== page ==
Using microwave heating, researchers at National Cheng Kung University (NCKU) said they have developed a way to turn waste cooking oil into biodiesel and hope to commercialize the technology within a year through cooperation with local businesses.
NCKU distinguished professor Liao Jiunn-der (廖峻德) and visiting professor Aharon Gedanken of Israel announced their finding, which relies on strontium oxide as a catalyst, on Thursday.
With the catalyst, used cooking oil can be transesterified into biodiesel and glycerol in a modified microwave oven in 10 to 40 seconds, they said.
The strontium oxide can then be reused, making the recycling method highly efficient, Liao said.
The process can turn waste into a resource that contributes to the environment and economy, especially in Taiwan, where cooking and eating habits mean restaurants, homes and schools produce a considerable amount of waste oil, Gedanken said.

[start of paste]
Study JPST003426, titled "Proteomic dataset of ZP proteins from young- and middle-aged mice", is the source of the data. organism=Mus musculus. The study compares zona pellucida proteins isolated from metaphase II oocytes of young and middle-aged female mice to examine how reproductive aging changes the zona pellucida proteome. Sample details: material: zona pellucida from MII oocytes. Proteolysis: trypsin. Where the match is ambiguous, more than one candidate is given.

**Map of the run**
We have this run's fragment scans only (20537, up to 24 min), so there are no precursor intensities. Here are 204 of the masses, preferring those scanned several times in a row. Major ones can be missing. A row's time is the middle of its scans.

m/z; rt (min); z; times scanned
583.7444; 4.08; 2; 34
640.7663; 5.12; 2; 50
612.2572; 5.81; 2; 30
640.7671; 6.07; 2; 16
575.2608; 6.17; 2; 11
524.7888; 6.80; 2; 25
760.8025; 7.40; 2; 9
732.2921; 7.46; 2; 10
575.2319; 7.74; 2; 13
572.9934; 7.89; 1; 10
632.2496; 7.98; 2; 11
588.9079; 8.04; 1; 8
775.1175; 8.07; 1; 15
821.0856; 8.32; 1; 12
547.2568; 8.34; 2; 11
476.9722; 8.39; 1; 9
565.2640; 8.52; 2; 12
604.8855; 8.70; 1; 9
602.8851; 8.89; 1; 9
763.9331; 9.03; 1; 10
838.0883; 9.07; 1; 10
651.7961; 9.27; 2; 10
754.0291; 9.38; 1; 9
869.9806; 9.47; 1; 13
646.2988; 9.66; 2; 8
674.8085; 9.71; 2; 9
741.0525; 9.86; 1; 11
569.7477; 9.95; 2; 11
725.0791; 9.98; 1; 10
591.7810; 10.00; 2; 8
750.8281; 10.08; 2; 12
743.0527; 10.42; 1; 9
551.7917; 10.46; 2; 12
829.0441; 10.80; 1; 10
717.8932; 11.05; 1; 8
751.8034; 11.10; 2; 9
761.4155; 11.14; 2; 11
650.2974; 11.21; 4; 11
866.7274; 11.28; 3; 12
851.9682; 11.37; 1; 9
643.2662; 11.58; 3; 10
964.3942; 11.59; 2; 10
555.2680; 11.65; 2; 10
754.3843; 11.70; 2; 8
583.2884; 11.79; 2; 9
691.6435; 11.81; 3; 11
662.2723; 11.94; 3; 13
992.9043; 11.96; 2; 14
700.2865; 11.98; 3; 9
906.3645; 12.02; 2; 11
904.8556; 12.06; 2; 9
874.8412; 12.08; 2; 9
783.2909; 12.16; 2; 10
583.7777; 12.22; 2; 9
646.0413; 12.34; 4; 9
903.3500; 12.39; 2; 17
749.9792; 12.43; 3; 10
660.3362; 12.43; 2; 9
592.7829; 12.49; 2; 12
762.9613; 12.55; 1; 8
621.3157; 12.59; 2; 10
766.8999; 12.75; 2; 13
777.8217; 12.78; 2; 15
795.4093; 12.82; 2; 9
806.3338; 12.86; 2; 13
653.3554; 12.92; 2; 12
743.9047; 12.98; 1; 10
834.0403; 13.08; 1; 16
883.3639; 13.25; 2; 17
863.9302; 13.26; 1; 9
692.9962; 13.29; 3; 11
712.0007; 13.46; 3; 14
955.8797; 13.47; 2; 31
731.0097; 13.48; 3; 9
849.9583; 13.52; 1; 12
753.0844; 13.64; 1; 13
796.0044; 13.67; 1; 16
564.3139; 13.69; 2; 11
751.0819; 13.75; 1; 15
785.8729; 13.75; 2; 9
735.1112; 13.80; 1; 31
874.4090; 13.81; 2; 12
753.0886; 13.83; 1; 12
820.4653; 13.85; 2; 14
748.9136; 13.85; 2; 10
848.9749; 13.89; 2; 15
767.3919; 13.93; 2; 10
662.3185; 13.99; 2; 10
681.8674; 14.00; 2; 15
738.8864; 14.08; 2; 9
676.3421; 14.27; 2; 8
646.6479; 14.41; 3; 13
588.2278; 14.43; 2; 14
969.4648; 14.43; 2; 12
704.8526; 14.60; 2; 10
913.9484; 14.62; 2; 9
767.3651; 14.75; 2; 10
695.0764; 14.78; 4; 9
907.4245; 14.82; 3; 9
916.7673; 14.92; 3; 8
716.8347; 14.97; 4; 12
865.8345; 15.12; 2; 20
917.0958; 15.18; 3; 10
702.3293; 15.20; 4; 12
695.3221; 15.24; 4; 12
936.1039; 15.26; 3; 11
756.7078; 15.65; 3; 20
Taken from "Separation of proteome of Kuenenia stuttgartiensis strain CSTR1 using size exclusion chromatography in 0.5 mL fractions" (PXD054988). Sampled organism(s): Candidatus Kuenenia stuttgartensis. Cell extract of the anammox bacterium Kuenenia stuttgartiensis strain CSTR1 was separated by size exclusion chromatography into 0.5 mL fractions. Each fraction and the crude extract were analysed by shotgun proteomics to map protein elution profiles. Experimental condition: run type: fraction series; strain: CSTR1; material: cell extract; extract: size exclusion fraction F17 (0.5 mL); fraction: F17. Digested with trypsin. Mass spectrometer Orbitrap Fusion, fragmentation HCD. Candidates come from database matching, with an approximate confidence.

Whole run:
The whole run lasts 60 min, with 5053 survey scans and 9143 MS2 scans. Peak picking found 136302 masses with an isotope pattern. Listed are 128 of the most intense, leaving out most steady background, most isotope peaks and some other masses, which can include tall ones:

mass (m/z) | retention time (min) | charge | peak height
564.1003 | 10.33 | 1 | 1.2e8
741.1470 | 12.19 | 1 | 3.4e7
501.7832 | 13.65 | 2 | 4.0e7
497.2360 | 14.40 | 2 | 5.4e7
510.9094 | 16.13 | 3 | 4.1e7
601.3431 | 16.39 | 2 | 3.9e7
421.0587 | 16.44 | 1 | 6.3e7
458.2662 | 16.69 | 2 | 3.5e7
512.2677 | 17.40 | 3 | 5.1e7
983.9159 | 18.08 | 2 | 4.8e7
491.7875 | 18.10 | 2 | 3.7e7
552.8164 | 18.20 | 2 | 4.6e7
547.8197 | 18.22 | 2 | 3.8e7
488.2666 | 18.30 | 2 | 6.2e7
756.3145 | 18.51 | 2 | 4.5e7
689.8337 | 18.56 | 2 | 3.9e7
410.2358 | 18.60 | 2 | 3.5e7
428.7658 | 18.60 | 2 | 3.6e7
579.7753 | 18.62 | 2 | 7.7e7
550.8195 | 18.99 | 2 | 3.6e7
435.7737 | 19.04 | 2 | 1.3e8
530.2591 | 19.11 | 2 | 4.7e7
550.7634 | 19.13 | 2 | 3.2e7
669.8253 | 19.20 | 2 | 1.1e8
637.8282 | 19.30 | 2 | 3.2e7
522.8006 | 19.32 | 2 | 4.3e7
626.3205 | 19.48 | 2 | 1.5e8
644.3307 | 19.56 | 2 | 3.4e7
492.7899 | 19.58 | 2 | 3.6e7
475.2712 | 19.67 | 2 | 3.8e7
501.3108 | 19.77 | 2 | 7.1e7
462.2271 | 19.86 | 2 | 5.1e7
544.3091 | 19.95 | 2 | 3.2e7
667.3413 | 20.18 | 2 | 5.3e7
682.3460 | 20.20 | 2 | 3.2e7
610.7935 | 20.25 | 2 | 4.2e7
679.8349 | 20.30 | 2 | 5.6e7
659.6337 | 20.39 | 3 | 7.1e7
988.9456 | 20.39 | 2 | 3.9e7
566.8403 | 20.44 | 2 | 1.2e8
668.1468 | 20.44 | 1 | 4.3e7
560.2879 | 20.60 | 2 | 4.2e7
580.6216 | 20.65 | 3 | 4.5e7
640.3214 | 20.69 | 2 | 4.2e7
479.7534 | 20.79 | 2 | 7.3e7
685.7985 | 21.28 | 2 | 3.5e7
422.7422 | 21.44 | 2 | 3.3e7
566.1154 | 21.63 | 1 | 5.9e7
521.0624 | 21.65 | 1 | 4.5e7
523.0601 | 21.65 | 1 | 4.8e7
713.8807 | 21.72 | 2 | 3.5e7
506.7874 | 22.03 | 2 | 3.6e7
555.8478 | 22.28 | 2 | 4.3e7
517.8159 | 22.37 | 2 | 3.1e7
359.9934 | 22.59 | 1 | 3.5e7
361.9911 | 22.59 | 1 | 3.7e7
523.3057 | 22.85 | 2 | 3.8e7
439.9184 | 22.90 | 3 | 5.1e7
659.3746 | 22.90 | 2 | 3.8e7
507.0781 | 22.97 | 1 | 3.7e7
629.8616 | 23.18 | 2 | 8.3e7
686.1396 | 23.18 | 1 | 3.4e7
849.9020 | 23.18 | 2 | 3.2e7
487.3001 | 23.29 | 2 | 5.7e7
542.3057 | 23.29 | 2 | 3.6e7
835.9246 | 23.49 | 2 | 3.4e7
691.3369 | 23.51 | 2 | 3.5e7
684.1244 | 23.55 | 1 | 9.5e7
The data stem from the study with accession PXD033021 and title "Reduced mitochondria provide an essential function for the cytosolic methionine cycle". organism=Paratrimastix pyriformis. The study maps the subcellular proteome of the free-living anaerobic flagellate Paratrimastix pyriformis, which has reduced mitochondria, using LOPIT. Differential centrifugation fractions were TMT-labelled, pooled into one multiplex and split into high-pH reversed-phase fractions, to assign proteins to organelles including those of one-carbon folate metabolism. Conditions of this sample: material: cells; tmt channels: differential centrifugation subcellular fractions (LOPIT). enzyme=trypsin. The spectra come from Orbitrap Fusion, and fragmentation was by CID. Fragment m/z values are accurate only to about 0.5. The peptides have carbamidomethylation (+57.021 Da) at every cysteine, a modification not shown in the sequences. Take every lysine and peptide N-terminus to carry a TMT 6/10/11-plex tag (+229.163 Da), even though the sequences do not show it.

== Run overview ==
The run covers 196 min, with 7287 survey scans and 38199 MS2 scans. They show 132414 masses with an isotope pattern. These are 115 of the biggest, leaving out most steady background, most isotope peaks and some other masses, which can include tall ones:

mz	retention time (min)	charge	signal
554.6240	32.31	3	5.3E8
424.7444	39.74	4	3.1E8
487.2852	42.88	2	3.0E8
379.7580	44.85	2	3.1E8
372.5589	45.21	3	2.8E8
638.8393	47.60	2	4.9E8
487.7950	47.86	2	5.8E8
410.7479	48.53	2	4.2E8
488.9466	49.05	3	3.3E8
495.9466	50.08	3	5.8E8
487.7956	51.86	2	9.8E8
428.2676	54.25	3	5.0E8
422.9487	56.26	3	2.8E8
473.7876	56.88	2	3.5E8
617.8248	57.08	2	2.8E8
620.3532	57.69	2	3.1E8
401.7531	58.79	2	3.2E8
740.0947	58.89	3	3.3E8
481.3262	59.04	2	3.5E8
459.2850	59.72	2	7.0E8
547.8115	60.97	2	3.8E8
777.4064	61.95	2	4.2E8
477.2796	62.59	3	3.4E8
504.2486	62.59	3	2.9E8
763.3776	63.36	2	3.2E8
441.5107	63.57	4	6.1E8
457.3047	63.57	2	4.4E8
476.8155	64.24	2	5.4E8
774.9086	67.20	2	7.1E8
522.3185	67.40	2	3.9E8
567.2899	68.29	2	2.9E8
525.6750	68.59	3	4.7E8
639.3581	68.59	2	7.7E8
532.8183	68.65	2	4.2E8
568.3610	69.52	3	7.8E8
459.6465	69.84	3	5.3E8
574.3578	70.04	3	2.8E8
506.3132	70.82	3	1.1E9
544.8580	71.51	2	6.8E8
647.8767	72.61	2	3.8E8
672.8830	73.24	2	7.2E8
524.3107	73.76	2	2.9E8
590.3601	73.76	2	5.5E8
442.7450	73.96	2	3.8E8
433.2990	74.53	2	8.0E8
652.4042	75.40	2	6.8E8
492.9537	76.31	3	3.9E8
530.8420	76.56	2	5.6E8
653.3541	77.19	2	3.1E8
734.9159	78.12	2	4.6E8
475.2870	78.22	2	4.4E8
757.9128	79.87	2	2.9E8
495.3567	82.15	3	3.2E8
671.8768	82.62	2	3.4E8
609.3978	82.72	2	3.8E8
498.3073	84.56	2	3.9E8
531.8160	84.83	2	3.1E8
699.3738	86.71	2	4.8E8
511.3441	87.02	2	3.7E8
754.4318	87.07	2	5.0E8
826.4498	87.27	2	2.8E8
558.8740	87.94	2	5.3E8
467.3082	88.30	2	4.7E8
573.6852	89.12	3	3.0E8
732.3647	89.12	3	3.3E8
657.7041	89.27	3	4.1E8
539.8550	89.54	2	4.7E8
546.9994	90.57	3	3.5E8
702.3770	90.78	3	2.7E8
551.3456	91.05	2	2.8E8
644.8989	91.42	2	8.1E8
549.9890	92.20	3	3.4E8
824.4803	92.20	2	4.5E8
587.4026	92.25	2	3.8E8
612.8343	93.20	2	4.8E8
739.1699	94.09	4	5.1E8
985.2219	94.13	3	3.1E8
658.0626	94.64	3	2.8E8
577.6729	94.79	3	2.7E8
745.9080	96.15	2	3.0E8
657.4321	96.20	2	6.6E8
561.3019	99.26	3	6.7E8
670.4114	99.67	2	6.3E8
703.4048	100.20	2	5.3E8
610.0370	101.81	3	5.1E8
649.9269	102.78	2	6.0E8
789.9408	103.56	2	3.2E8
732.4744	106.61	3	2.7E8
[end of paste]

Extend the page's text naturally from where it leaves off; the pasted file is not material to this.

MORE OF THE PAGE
Liao said he hoped the method would help Taiwan, where diesel fuel currently consists of 2 to 3 percent biodiesel, to meet the EU’s target of having biodiesel make up 20 percent of all diesel used by 2020.
The university is working on applying a patent for the technique, he said.
The modified microwave developed by Gedanken is able to handle an estimated 500kg of waste oil per day, Liao said.
The results proved that the transesterification of waste cooking oil to biodiesel using strontium oxide as a catalyst is a commercially viable way to decrease the costs of biodiesel production, he added.